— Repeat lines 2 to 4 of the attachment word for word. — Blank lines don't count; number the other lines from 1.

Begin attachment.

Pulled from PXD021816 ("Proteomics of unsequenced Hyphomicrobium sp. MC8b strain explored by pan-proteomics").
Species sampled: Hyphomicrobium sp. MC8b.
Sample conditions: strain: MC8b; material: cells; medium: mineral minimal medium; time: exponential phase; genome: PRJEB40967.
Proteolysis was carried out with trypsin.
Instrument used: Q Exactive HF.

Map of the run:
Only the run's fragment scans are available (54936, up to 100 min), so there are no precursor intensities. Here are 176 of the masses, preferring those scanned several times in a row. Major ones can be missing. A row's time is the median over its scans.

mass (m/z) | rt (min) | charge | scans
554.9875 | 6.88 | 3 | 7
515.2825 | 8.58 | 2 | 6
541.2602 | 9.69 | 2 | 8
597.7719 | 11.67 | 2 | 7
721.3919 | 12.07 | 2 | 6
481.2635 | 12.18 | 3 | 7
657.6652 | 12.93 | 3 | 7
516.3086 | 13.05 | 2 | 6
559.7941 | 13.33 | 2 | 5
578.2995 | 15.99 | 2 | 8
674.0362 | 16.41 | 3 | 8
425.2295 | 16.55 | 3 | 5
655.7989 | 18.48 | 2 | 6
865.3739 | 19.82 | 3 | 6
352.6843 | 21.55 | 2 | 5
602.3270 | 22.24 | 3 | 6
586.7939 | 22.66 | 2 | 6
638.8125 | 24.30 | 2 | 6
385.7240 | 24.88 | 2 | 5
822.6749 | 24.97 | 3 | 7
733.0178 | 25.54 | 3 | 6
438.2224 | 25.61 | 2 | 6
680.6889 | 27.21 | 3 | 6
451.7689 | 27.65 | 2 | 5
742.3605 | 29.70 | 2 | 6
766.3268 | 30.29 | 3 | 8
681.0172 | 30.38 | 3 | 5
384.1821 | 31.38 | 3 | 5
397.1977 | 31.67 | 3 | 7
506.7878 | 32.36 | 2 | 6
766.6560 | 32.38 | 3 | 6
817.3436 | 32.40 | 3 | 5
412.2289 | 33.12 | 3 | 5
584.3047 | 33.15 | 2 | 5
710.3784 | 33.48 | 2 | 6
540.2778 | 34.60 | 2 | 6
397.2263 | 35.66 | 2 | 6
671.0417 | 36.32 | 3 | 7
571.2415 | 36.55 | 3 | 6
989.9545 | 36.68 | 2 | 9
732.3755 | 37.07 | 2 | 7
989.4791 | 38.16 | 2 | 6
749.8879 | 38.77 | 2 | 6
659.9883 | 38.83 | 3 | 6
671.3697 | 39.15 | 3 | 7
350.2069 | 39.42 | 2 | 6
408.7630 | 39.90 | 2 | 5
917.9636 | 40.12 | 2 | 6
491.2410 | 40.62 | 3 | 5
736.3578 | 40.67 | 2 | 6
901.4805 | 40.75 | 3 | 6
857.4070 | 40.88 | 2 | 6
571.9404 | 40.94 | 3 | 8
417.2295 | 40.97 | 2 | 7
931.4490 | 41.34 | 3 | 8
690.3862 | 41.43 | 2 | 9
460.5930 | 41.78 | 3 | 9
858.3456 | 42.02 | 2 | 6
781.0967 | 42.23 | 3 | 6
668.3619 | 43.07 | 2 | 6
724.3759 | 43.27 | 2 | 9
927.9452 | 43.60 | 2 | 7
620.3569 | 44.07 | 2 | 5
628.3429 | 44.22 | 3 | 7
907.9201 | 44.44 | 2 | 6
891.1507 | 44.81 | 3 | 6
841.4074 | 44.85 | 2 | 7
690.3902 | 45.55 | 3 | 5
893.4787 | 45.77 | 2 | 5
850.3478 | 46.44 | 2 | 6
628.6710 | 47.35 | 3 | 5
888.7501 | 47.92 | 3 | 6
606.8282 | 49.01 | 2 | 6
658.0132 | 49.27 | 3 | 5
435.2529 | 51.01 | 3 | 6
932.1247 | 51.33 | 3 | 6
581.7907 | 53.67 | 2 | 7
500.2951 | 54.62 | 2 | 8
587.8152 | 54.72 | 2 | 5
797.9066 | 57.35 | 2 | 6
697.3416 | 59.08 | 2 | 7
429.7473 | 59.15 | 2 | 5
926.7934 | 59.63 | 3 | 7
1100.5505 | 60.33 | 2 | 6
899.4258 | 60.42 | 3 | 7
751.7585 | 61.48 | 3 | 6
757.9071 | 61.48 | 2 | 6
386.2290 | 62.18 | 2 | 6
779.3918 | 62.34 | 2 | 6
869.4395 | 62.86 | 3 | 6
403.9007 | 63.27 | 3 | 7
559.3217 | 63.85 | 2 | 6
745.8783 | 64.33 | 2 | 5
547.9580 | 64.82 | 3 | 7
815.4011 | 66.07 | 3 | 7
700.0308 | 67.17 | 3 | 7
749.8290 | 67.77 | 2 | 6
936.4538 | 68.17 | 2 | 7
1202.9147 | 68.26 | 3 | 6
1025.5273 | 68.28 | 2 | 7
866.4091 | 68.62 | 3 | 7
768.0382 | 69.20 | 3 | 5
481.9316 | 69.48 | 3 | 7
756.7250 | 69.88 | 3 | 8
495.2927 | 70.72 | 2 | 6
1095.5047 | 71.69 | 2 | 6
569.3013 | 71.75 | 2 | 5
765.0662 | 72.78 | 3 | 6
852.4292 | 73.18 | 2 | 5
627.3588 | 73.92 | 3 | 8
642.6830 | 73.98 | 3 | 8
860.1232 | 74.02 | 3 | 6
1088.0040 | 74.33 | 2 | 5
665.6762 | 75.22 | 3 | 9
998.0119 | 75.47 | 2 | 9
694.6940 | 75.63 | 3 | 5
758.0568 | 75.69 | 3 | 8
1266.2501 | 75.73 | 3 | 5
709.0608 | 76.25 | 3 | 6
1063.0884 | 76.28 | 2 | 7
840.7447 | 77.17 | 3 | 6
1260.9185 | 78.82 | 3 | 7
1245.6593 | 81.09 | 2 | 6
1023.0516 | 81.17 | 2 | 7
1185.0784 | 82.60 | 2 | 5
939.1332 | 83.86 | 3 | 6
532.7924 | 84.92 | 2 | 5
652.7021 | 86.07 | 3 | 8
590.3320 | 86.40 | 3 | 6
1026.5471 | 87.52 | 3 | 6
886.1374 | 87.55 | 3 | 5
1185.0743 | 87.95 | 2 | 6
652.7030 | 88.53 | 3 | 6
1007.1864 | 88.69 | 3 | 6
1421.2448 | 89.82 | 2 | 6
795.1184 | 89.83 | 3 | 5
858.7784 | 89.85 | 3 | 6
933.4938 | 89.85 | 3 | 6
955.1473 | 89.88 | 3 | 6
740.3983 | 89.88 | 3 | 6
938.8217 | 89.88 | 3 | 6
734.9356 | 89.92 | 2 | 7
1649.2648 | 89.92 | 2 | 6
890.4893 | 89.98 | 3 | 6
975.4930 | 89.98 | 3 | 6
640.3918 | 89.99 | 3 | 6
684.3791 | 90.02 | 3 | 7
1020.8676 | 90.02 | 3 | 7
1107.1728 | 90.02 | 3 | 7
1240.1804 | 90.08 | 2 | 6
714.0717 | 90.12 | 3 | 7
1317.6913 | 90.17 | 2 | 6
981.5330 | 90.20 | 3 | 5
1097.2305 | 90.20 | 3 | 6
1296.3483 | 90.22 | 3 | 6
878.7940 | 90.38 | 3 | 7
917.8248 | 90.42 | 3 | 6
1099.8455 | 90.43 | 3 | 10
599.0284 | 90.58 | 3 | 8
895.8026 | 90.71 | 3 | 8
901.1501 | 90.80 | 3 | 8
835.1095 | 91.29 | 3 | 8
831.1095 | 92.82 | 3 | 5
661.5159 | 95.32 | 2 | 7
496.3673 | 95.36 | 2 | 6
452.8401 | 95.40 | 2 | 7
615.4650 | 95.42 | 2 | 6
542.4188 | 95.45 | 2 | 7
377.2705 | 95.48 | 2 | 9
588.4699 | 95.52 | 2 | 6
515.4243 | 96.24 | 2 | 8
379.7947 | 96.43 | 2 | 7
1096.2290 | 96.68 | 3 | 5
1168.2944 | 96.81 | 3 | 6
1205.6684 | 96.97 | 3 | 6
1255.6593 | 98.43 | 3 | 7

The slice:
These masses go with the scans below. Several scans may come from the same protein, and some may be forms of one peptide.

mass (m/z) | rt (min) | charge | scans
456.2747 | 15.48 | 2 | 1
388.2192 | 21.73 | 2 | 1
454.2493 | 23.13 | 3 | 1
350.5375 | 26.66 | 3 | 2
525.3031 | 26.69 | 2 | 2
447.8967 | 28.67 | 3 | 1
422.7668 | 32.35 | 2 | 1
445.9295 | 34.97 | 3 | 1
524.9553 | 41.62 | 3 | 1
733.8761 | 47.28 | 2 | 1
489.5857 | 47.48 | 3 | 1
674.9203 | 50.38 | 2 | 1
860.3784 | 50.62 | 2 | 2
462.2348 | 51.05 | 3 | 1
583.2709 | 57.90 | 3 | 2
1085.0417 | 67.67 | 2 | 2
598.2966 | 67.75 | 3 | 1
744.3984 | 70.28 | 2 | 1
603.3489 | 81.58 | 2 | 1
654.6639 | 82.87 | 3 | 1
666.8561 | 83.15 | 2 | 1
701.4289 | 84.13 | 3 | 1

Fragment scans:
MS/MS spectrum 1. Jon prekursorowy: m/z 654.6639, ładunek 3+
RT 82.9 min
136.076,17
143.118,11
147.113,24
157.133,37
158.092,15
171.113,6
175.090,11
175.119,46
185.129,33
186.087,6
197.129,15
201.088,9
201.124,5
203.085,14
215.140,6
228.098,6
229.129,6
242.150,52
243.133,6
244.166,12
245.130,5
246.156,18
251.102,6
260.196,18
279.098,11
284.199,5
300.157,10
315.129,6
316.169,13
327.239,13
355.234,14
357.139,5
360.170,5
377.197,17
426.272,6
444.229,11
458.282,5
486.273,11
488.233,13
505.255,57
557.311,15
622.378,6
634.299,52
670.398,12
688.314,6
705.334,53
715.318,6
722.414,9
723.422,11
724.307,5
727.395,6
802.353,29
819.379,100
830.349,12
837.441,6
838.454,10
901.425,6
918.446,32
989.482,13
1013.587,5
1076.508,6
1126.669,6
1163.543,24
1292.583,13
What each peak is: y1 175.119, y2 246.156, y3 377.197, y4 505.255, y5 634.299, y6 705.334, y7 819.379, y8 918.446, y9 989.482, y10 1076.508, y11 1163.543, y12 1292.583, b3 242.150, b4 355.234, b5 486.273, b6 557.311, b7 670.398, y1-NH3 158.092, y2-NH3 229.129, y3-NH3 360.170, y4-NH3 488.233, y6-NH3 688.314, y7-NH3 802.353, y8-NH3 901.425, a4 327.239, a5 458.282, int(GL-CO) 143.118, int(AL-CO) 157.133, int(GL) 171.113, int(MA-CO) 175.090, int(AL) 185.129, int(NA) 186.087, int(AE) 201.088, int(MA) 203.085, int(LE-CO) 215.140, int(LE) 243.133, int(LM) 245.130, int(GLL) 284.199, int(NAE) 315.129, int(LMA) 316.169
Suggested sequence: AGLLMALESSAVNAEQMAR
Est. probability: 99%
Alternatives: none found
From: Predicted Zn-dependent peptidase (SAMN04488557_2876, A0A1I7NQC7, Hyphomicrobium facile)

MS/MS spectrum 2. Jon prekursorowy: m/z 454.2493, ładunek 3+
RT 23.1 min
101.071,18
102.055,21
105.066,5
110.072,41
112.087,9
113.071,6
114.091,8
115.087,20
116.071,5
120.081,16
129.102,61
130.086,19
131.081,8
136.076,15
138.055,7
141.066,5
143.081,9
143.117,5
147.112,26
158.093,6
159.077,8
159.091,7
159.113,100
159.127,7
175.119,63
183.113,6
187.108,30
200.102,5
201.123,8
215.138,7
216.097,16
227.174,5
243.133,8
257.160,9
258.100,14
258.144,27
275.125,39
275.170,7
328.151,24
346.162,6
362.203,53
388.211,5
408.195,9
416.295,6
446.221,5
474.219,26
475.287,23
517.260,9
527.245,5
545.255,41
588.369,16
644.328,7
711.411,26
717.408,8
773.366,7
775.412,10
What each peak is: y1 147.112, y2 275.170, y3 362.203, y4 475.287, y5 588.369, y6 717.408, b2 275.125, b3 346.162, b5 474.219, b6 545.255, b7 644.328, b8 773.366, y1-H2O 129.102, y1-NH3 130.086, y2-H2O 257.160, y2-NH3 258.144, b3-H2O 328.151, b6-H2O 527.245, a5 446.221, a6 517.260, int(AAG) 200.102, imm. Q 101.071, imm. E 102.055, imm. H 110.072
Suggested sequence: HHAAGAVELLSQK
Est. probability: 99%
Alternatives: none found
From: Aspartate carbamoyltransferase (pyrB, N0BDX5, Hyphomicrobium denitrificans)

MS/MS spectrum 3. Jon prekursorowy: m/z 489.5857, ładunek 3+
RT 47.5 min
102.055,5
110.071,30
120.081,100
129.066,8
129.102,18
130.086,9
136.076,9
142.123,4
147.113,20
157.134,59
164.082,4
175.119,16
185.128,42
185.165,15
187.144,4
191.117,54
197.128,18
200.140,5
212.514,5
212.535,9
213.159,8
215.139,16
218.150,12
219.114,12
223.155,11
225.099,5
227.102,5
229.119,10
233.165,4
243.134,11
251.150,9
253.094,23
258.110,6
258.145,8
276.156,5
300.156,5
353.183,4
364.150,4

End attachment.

Species sampled: Hyphomicrobium sp. MC8b.
Sample conditions: strain: MC8b; material: cells; medium: mineral minimal medium; time: exponential phase; genome: PRJEB40967.
Proteolysis was carried out with trypsin.